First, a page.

With the launch of the London 2012 Festival programme at the end of April, we are getting closer to the one of the most exciting moments in UK history.
- London 2012 Cultural Olympiad projects in the East
- UK Centre for Carnival Arts
- Holding a Flame for 2012: Why we won’t forget the legacy of Cultural Olympiad
- London 2012 Festival and Cultural Olympiad round up in the South East – what’s coming up
- The Rhythm of Life is a powerful thing: dancing for health and wellbeing in the South West
A strategic framework for the arts
Read Achieving great art for everyone, our 10-year strategic framework for the arts, published November 2010.
National portfolio funding
Find out more about dance and the National portfolio.
Dance covers a wide range of aesthetics and styles. We want to widen understanding and appreciation of the many and varied kinds of dance, influenced by the social and demographic richness of British society, and other artforms.
We fund touring companies, development agencies and festivals as well as individual artists and producers. Our role focuses on supporting talent, production and distribution and encouraging audience development and participation.
The dance portfolio includes specialist dance houses. Dance increasingly also takes place in theatre, visual arts and combined arts contexts, responding to a growing audience interest in work anchored in physical expression and choreography.
Dance will contribute to our Achieving great art for everyone goals and priorities by:
- supporting world class choreographers and dancers to push boundaries and explore a mix of artistic, cultural and aesthetically diverse practices that offer audiences rich and meaningful experiences. Contemporary artists in the National portfolio include Hofesh Shechter, Akram Khan, Wayne McGregor and Charlotte Vincent
- continuing to fund ballet both to present heritage work and to innovate and re-imagine the form for the future
- increasing opportunities for research and talent development, recognising that high quality dance production requires extended periods of time working with dancers in appropriately equipped spaces
- supporting beacon organisations as catalysts for regional dance development. Nearly all of the dance houses, such as Dance East and Dance City have received an increase in funding to widen their strategic development roles
- building a more diverse confident public for dance and ballet able to make informed choices and be more adventurous as participants. Sadler's Wells is a leader in this area of work. Other organisations building audiences include DanceXchange and Dance Consortium
- funding and developing producers to grow new markets and increase opportunities for people to value and enjoy dance. Support platforms like British Dance Edition to increase opportunities for promoters to understand dance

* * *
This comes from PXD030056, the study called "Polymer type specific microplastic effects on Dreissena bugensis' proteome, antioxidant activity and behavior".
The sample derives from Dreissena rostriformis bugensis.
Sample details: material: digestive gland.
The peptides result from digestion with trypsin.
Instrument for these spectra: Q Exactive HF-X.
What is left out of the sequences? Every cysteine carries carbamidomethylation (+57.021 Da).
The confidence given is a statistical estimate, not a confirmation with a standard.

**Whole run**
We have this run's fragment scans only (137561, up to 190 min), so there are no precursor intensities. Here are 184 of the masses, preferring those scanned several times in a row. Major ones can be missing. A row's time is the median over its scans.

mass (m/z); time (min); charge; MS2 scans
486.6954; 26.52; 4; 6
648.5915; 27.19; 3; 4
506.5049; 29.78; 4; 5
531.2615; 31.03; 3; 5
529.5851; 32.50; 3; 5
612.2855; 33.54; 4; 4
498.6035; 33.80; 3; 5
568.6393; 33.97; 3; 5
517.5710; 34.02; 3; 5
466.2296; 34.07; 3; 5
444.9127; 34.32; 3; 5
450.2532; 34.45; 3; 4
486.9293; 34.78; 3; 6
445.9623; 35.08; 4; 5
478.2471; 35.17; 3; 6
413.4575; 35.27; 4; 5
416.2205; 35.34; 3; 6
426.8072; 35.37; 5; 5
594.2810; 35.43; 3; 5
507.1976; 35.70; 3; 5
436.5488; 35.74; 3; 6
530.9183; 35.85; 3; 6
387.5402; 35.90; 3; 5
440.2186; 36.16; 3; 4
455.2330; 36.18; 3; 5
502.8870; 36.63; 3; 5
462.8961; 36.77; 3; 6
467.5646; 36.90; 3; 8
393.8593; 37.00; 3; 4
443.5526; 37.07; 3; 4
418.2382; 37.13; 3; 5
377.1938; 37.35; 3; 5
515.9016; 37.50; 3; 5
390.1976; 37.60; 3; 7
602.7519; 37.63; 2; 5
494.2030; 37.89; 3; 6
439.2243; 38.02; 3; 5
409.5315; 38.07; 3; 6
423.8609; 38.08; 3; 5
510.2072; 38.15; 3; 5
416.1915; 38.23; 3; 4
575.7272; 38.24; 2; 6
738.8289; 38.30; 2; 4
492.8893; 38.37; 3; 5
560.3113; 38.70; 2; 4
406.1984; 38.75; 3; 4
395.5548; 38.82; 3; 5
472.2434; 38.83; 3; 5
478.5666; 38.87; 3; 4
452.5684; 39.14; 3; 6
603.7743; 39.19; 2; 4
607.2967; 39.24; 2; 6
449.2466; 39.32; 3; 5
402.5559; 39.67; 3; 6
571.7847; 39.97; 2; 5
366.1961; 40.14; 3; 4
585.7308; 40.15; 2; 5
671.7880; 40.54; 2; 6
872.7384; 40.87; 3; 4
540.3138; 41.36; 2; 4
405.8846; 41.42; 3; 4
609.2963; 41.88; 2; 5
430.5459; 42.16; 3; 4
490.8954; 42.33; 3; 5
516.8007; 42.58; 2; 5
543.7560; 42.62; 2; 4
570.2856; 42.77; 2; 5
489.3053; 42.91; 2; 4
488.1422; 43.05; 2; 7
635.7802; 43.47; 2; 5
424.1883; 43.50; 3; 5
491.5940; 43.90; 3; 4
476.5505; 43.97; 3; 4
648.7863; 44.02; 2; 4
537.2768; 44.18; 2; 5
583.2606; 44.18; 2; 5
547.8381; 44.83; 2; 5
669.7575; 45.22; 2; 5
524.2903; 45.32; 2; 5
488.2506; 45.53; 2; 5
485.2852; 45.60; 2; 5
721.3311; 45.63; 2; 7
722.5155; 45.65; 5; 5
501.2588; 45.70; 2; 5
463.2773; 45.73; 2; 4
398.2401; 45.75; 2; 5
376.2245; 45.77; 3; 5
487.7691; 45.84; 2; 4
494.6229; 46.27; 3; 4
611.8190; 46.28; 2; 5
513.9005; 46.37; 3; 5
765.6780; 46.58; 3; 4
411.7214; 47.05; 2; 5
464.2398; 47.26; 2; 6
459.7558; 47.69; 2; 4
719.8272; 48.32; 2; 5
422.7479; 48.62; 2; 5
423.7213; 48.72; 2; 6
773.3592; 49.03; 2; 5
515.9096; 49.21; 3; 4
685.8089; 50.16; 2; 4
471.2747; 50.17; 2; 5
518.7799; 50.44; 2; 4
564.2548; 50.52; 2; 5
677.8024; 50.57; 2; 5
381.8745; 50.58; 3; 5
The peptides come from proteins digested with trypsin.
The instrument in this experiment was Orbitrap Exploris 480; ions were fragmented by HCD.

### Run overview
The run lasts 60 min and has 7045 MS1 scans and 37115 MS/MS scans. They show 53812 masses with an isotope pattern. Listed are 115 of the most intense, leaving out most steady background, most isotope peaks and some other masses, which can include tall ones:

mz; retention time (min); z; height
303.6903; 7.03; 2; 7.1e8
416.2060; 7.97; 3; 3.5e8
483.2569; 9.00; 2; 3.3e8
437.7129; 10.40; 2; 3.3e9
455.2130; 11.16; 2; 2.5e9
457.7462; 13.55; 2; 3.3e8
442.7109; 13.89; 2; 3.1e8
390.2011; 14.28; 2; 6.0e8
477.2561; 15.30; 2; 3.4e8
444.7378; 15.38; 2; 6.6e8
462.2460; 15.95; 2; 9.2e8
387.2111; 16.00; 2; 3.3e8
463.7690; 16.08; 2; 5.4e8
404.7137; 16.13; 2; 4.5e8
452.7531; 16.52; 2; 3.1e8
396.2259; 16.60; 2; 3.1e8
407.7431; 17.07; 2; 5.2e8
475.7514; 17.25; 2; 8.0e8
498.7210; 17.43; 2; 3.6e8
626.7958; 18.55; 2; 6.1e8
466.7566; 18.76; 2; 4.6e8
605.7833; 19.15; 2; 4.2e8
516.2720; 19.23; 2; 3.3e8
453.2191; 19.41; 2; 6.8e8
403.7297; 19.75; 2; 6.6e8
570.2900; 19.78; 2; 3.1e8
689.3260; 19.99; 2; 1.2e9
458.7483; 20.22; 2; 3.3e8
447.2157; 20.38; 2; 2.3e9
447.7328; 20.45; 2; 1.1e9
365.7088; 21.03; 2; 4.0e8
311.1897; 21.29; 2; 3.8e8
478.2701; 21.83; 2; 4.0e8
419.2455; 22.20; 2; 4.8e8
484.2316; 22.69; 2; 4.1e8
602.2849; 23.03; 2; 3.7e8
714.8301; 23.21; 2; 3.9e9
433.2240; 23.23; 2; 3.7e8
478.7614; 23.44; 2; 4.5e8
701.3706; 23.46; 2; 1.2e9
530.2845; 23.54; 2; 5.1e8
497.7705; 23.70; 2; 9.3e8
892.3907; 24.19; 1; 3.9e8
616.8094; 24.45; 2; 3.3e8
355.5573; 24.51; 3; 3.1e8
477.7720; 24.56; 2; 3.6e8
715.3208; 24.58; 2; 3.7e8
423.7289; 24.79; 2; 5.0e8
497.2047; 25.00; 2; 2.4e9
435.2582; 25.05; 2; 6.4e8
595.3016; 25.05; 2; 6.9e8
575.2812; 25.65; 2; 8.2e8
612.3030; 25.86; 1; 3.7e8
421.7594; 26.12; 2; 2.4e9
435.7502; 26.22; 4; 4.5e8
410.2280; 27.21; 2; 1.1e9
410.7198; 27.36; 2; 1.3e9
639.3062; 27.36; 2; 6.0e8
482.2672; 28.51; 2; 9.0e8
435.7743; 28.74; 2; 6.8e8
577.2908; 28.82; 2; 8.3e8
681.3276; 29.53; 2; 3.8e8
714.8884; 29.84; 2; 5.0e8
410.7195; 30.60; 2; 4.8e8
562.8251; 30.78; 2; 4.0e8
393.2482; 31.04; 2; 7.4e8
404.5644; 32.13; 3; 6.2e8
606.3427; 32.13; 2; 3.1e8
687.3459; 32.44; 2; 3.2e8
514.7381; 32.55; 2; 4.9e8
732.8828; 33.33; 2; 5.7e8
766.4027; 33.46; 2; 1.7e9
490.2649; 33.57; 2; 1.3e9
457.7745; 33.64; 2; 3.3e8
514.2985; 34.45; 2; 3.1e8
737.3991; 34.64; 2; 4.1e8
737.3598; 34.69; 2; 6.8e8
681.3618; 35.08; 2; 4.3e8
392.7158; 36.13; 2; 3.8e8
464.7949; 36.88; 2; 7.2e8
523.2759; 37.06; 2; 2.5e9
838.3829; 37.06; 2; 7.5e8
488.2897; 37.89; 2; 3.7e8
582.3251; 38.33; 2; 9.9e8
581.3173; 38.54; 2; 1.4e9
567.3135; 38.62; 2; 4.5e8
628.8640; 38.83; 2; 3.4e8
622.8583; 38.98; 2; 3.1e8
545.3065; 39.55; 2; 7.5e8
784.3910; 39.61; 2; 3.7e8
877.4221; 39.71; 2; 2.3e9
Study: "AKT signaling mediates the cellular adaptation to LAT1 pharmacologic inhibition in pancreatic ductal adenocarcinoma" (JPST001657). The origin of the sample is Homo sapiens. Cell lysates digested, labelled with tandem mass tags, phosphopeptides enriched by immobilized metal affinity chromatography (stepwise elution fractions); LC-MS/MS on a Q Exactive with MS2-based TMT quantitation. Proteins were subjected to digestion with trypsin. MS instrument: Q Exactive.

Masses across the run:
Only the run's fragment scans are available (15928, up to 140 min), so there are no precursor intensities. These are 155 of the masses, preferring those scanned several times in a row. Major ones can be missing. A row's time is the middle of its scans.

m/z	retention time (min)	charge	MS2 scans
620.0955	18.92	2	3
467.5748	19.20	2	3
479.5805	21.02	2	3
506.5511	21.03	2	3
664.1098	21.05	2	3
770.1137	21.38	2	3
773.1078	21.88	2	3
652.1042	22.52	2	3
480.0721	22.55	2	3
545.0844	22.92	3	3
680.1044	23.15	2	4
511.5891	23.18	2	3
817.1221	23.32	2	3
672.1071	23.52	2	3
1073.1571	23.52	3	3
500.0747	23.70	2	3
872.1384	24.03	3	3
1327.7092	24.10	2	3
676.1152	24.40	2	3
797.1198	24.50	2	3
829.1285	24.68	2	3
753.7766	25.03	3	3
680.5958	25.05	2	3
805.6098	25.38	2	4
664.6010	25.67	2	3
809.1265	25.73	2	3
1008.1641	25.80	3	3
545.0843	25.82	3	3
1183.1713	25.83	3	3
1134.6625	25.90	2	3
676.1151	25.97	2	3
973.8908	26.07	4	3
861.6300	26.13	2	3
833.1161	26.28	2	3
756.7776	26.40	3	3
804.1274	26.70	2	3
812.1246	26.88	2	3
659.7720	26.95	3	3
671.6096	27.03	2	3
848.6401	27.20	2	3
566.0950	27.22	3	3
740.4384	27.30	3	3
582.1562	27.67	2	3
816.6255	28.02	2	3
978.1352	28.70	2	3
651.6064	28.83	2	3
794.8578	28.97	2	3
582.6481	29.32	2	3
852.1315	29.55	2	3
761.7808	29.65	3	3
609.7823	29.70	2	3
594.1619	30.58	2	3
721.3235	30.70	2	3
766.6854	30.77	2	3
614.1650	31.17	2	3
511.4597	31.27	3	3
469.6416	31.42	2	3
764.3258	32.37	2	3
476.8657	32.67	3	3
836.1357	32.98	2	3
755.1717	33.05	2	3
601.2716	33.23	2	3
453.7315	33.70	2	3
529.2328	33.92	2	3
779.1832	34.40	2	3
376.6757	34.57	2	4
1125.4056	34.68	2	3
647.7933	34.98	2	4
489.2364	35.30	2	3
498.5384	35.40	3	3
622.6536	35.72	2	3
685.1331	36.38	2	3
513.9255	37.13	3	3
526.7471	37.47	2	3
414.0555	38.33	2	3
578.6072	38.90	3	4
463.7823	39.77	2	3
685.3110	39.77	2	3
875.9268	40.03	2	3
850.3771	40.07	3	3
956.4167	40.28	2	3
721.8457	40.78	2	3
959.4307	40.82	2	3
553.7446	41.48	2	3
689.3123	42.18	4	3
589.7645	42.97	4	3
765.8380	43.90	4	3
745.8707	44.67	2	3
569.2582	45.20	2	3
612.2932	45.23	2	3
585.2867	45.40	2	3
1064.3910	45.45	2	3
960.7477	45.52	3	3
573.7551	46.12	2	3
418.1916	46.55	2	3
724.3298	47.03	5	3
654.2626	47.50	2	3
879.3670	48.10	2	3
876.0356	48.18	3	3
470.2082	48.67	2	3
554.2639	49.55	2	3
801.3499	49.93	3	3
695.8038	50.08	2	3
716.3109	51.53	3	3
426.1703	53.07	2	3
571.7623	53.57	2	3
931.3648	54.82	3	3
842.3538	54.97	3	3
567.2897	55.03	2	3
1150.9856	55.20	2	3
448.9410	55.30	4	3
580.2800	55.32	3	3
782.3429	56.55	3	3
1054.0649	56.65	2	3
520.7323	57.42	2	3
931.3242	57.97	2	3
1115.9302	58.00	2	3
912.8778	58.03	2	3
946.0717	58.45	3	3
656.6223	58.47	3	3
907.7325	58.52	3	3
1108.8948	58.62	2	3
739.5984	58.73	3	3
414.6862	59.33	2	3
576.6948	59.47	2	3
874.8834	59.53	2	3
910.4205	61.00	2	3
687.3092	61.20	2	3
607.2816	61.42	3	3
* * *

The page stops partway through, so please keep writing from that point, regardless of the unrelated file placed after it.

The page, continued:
- supporting artists and organisations to understand and realise digital opportunities
- encouraging more grassroots participation. Organisations working in areas of low arts engagement include Kala Sangam in Bradford and Attik Dance in Plymouth
- supporting the development of entrepreneurial skills to ensure that companies, artists and producers have a deeper sense of their markets and how to position themselves
- growing stronger dance organisations by encouraging strategic collaboration and better knowledge and resource sharing between leaders
- encouraging young people both to dance and see dance. Organisations working in this area include ACE Dance and Music, balletLORENT, Protein,Tavaziva Dance Company and agencies such as Swindon Dance, Dance South West and Yorkshire Dance
- increasing dance skills and the quality of choreography made for and by young people. Encouraging the improvement of standards in dance teaching through partnerships such as the Dance Training and Accreditation Partnership (DTAP)
The dance mapping research creates a picture, a 'map', of the dance field, its ecology, economy and environment and its various segments and market trends. Pulling together this information provides evidence of the impact dance makes and how the dance field can make a more robust case for the work it does. This is the first time such a widespread data gathering of this field has happened. The full report and executive summary were published in September 2009.
Joining up the dots
Joining up the dots is a companion report to Dance mapping. It focuses on the work of dance agencies, offering ideas for future working and highlighting the contribution this network has made to the dance ecology across England. This report was completed in April 2010.
Youth Dance England
Youth Dance England is the national organisation that champions dance for children and young people working to ensure that dance is available to all, both in and outside of school. Through a shared vision with the National Youth Dance Network and other partners, their aim is to increase access, raise standards and improve progression routes. www.yde.org.uk
Development of Centres of Advanced Training for 11-18-year-olds, in
partnership with the Department for Education and Skills
Currently there are centres based in Arts Council's regularly funded dance organisations in Leeds, London, Swindon, Ipswich, Newcastle and Nottingham.